Now they need to avoid another period of hibernation.
With coach Stanislav Cherchesov still at the helm, Russia has twice narrowly failed to win promotion to the top tier of the Nations League. Russia was all set to win its Nations League group until a dramatic slump in November with a 3-2 loss to Turkey and a 5-0 rout by Serbia. It ended up second.
Qualifying for the 2022 World Cup got harder when Russia lost to Slovakia 2-1 in March. They’re in the same group as Croatia.
Cherchesov has stuck by familiar faces ahead of Euro 2020. Six of the starters against Slovakia in March were over the age of 30, including Dzyuba, Brazil-born right back Mario Fernandes and 37-year-old winger Yuri Zhirkov. The team was one of the oldest at the World Cup, too.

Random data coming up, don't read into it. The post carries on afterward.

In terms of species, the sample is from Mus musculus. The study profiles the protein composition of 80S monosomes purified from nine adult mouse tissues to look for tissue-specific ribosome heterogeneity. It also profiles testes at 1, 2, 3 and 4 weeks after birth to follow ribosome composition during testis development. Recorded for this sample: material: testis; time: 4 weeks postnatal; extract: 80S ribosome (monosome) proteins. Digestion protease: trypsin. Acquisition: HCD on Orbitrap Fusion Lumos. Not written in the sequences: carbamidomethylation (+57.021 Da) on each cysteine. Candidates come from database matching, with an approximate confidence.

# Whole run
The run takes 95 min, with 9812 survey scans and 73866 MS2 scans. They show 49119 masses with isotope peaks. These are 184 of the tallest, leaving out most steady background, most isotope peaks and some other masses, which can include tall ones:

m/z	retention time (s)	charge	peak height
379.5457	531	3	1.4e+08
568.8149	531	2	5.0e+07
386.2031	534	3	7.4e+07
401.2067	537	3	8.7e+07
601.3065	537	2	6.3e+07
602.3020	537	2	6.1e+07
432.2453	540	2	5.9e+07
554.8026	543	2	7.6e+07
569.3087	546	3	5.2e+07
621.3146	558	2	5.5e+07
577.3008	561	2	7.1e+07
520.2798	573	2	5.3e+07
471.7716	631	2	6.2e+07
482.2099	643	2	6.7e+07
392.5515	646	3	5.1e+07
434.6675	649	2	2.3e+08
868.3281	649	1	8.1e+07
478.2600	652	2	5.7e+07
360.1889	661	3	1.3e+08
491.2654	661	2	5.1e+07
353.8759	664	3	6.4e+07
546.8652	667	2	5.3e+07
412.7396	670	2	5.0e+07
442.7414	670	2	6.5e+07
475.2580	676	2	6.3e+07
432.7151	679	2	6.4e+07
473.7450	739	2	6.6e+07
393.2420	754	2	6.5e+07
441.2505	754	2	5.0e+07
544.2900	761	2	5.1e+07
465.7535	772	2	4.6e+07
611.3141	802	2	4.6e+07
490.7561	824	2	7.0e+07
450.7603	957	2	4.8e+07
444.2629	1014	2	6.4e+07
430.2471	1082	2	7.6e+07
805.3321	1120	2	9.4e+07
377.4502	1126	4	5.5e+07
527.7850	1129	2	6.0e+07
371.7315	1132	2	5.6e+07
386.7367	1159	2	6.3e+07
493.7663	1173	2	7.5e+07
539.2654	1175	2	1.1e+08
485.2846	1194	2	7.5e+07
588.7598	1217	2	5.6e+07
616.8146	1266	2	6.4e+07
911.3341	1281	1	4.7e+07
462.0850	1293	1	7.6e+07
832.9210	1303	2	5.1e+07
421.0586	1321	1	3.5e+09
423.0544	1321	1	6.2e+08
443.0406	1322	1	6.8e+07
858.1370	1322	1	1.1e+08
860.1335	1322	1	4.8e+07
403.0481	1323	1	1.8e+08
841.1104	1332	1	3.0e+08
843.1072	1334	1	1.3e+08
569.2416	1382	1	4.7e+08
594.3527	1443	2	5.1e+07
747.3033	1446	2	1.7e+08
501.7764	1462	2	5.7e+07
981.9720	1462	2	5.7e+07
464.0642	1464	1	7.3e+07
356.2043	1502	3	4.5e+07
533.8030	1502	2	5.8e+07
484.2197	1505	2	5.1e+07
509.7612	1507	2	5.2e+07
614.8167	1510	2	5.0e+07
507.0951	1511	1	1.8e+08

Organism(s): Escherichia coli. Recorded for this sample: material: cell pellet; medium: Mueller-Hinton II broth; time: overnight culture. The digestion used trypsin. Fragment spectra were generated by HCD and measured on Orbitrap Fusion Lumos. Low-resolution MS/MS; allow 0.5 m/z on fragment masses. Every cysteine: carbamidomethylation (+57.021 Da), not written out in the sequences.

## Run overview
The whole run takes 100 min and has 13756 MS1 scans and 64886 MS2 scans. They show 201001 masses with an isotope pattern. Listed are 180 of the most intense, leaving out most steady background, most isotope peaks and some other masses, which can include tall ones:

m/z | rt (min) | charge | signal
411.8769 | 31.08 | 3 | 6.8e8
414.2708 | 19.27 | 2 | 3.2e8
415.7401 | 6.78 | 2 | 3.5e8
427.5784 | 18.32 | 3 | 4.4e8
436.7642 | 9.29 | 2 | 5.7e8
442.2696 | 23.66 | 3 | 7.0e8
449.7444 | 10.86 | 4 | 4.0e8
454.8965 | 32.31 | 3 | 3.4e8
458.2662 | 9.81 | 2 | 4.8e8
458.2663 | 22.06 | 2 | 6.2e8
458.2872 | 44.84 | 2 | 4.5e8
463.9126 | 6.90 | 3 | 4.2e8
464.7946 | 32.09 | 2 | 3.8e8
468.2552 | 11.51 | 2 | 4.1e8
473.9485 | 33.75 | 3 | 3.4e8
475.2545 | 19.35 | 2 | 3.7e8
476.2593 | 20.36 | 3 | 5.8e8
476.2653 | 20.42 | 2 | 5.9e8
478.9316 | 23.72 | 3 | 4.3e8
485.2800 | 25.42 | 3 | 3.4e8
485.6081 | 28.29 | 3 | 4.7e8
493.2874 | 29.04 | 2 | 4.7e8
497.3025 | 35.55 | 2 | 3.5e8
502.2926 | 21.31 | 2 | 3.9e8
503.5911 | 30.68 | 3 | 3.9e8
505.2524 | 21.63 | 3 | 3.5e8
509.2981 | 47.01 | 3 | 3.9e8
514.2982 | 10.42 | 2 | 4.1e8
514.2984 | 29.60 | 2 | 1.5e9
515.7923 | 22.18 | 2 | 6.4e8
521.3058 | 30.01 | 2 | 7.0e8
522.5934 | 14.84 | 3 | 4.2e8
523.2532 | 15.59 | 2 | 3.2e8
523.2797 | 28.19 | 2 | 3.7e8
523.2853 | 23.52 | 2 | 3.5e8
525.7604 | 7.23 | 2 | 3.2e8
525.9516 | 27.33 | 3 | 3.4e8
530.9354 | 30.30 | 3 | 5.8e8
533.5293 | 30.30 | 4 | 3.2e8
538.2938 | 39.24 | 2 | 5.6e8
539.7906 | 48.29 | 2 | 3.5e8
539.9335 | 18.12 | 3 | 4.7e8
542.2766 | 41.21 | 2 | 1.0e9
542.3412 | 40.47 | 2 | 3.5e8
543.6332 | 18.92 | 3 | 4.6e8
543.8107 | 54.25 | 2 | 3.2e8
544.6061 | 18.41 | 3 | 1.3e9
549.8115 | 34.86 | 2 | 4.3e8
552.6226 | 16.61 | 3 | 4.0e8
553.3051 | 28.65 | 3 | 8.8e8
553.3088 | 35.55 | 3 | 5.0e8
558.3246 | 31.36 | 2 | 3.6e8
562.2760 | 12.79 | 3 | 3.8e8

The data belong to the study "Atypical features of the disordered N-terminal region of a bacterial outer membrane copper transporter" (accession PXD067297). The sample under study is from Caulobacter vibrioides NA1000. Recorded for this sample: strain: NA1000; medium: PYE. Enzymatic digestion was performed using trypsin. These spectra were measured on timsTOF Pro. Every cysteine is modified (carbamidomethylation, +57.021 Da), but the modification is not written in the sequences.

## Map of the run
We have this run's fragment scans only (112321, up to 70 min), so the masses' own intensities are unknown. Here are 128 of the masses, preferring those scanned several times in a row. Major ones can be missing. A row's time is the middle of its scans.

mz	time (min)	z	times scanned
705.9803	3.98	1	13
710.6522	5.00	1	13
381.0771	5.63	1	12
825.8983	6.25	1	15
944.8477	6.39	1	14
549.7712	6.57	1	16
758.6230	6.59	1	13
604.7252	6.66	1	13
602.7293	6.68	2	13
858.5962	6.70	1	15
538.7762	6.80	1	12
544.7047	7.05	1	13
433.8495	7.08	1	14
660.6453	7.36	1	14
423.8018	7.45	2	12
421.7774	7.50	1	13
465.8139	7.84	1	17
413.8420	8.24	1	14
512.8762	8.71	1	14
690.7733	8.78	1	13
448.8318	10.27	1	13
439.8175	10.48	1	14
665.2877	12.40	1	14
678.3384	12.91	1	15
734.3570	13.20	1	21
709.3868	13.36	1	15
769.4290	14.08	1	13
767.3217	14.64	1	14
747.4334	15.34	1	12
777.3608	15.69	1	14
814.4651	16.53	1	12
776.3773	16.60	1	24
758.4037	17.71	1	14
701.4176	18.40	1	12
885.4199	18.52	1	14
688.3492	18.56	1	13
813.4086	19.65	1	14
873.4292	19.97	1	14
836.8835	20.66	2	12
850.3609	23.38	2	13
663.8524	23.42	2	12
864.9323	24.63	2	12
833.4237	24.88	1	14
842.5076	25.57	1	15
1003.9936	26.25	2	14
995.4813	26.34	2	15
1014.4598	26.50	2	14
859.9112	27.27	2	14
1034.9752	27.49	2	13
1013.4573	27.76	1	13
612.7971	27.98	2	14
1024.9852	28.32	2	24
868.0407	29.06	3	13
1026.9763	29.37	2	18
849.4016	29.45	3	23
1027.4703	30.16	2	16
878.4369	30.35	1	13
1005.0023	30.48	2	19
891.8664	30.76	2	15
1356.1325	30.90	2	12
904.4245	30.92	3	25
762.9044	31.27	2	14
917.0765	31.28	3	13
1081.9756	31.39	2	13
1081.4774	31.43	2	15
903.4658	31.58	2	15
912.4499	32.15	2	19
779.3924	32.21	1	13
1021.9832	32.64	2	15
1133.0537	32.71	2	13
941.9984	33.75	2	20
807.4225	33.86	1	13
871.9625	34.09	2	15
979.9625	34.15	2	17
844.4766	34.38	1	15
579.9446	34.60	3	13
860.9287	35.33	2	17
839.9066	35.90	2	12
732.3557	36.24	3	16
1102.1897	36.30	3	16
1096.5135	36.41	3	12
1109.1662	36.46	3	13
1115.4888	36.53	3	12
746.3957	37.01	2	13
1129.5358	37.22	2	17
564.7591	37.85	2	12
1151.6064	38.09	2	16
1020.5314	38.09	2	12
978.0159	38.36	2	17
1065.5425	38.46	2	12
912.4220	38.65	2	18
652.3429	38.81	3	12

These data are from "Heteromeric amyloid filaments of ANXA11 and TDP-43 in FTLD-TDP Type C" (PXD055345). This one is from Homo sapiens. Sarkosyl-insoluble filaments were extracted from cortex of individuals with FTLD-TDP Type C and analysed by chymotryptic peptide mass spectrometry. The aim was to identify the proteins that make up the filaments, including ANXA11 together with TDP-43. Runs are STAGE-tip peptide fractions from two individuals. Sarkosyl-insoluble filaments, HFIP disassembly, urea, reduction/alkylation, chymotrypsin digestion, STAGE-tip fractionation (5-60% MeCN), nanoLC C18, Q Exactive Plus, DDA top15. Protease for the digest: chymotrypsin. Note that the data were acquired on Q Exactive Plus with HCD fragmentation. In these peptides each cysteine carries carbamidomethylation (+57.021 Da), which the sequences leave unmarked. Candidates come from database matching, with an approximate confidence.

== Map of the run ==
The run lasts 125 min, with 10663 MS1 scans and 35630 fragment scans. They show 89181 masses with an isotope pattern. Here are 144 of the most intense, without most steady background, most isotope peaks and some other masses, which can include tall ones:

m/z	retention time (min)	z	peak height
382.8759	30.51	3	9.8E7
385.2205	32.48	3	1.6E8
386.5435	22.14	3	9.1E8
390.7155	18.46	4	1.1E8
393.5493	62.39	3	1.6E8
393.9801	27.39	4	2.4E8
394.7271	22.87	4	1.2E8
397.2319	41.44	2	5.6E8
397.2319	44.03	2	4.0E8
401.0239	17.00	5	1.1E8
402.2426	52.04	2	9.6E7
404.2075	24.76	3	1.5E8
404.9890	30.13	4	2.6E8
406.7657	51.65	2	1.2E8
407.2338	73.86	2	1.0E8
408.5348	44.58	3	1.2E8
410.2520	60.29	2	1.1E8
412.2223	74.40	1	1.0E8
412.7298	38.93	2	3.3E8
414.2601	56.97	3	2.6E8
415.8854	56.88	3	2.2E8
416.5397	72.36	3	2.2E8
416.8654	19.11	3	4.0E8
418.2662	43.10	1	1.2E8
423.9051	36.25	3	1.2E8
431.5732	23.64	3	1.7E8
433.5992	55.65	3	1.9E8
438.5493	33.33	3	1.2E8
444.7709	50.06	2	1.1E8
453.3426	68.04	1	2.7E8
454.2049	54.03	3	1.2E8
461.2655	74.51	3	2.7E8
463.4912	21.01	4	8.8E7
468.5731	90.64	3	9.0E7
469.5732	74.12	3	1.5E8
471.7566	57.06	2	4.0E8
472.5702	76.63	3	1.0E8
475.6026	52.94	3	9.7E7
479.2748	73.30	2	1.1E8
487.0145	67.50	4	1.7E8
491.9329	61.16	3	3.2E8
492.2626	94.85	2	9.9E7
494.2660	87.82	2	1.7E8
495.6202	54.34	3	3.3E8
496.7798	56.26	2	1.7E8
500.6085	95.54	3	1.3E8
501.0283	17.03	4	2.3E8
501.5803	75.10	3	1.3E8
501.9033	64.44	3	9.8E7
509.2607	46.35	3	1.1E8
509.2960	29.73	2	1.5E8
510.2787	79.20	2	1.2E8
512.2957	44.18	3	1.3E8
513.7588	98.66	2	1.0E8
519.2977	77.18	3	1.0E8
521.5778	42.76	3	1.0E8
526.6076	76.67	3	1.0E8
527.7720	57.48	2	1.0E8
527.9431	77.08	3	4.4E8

A Premier League champion with Chelsea back in 2010, Zhirkov retired from international duty after the World Cup but returned the following year.
The big name missing since 2018 is goalkeeper Igor Akinfeev, the hero of Russia’s World Cup penalty shootout win over Spain. He retired from international duty and Cherchesov has handed his spot to former backup Anton Shunin.
Monaco midfielder Alexander Golovin was a breakout star of the 2018 team and has become the main creative spark in Russia’s midfield. Emerging names include Lokomotiv Moscow winger Rifat Zhemaletdinov and Spartak Moscow striker Alexander Sobolev, who have both made their debuts within the last 12 months and add depth to the squad.
Schmeichel looking to match father’s achievement
Kasper Schmeichel has been matching his father’s remarkable achievements one by one over the last few years, and the European Championship will offer him the chance for another.